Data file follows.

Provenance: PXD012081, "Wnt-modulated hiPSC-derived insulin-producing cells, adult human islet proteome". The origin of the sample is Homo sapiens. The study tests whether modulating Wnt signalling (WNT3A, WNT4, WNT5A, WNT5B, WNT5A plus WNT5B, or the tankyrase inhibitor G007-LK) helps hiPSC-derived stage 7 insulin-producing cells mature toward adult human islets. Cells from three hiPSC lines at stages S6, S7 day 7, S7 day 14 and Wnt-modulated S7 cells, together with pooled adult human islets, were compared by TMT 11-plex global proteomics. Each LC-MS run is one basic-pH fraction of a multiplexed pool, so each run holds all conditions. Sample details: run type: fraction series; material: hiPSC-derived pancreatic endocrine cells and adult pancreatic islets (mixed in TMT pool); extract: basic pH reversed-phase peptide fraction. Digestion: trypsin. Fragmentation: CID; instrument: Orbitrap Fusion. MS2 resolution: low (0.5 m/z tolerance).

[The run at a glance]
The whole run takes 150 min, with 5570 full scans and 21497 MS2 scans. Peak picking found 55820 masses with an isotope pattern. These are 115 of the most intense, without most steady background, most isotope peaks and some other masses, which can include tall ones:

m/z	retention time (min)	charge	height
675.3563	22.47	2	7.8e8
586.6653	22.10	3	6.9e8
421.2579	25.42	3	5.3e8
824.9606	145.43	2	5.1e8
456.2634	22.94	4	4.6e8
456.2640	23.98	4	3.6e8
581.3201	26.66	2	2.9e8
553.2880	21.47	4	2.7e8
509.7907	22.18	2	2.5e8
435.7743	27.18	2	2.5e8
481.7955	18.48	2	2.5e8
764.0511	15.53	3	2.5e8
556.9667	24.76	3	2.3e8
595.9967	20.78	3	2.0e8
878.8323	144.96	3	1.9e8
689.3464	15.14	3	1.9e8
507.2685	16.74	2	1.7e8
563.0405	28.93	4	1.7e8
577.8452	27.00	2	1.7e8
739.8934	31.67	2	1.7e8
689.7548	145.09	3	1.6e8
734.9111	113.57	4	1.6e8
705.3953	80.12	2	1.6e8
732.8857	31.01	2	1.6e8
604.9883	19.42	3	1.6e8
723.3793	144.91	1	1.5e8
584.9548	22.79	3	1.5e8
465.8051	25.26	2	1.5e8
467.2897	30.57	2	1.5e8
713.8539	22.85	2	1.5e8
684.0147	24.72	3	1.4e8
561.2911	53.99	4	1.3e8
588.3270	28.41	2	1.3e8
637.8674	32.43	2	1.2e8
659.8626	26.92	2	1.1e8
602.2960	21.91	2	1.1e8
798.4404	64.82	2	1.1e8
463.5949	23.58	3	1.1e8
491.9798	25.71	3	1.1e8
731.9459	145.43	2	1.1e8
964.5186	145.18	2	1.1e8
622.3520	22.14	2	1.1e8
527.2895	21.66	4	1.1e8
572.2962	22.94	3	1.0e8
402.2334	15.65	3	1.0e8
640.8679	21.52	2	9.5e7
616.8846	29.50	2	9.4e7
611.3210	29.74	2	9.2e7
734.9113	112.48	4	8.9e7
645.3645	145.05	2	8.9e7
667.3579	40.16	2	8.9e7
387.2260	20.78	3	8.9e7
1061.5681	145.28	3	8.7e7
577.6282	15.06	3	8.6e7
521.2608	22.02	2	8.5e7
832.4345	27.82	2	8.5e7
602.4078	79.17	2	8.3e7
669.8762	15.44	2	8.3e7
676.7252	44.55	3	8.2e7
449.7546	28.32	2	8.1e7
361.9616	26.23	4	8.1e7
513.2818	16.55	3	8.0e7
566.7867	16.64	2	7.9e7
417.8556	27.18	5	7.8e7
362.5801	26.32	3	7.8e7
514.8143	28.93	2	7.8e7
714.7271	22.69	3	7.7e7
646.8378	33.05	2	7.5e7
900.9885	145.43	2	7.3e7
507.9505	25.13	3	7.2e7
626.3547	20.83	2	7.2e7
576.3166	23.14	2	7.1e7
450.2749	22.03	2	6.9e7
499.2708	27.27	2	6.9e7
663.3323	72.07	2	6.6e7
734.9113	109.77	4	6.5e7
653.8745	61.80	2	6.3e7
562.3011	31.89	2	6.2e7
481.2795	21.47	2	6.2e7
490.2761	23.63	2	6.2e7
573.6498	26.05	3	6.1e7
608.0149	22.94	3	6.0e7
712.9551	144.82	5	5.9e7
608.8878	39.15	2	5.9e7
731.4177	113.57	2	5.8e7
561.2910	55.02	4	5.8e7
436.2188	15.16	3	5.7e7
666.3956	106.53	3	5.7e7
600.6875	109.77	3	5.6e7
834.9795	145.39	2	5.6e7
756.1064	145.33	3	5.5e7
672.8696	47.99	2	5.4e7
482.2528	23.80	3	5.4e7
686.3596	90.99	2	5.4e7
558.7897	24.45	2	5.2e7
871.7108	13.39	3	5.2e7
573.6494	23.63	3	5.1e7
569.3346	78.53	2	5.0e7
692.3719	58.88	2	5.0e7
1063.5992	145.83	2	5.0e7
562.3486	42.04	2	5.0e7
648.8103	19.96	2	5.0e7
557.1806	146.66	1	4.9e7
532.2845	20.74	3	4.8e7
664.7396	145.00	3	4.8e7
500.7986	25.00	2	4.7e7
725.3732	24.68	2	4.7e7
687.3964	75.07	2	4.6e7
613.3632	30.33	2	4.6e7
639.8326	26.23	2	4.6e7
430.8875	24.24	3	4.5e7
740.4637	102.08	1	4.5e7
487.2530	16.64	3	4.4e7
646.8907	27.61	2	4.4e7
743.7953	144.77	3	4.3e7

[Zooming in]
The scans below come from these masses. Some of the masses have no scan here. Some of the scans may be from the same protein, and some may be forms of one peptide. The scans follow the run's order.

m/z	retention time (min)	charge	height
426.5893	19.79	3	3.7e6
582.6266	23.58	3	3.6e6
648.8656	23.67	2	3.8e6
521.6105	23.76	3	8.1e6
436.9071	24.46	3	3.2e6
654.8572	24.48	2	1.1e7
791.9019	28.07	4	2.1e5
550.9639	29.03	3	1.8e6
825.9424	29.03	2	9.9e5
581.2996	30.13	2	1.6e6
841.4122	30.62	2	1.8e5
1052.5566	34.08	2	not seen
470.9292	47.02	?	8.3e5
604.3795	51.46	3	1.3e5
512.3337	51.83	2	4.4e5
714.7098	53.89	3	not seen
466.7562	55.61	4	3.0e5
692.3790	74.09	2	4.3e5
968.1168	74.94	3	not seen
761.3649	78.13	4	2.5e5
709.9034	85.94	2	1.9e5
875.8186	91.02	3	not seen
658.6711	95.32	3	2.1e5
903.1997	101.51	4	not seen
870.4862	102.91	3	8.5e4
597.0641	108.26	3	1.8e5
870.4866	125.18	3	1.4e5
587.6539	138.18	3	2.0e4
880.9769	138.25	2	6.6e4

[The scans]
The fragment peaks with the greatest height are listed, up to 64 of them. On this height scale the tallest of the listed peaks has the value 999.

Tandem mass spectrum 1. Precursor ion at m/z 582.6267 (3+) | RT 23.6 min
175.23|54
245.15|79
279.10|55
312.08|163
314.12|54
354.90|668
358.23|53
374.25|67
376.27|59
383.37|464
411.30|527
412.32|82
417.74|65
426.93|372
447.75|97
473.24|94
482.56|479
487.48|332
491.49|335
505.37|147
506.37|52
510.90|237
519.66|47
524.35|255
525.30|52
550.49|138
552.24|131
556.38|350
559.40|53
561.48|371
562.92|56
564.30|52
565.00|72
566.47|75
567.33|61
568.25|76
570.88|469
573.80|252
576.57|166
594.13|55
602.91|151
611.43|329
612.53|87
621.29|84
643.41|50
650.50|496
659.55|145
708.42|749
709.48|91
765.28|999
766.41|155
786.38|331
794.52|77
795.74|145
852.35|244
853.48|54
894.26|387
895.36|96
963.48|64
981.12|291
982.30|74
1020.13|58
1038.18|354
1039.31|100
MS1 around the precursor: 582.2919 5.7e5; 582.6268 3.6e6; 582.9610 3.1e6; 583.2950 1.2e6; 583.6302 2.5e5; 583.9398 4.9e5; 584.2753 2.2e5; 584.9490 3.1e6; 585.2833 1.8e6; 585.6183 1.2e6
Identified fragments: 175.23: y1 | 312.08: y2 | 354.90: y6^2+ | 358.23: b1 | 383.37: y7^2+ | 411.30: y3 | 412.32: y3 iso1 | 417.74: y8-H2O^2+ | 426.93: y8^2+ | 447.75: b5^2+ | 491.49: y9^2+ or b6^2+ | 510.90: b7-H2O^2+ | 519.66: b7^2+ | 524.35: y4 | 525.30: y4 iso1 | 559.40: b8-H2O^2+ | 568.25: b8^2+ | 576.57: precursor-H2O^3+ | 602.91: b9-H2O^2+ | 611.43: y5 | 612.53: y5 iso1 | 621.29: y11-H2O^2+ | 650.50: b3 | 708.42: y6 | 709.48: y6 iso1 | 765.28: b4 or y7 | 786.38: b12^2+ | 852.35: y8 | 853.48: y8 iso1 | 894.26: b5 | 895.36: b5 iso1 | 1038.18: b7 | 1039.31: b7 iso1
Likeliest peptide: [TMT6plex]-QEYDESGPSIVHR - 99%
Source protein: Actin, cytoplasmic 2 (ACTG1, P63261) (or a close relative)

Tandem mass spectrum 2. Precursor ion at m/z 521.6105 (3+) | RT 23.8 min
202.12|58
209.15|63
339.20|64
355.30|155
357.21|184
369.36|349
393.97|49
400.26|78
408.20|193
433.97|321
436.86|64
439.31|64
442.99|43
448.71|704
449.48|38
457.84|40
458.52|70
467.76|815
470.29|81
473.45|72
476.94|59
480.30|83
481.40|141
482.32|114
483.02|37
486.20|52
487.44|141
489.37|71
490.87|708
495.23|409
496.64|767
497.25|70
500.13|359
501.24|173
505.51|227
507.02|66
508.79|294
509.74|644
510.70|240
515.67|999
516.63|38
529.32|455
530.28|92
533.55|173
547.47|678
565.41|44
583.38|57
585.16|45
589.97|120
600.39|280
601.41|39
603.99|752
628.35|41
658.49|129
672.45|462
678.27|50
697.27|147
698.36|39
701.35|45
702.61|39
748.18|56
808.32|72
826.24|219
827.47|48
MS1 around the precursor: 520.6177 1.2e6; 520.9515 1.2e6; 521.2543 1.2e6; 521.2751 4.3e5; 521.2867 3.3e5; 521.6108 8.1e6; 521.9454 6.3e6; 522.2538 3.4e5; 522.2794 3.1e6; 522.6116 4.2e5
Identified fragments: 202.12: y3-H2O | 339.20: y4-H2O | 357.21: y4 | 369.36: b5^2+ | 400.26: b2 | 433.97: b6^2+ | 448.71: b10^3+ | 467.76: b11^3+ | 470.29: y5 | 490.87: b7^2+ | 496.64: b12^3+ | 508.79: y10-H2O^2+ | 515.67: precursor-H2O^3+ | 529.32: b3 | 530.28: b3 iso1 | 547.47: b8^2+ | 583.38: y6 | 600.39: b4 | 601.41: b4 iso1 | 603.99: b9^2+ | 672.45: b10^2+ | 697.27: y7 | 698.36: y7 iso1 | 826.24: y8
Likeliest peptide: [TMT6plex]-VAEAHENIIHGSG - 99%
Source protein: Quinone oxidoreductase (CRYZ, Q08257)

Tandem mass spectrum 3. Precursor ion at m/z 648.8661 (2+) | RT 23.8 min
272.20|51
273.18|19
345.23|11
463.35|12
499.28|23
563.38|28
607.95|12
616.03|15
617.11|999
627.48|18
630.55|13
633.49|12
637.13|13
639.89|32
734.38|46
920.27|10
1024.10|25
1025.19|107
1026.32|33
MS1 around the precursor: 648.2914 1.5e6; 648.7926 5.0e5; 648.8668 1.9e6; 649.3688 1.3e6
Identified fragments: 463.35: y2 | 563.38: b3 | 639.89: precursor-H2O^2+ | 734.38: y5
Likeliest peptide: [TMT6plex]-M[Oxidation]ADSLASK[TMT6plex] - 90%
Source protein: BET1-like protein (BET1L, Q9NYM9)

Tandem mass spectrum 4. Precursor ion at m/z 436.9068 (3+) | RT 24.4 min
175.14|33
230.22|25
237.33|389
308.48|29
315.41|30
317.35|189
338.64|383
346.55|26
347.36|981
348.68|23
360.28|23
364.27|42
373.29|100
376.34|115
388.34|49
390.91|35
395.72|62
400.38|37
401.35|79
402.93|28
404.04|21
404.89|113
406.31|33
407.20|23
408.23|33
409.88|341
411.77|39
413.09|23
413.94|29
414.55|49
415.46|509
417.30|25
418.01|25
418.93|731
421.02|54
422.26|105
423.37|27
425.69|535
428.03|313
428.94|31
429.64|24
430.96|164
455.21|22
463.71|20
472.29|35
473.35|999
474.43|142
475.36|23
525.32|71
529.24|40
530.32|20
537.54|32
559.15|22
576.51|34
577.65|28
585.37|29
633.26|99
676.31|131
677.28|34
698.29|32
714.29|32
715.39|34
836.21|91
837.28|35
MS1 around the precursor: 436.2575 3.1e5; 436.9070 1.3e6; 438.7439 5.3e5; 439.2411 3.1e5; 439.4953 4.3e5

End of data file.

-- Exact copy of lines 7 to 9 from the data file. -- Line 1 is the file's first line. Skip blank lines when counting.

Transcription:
421.2579	25.42	3	5.3e8
824.9606	145.43	2	5.1e8
456.2634	22.94	4	4.6e8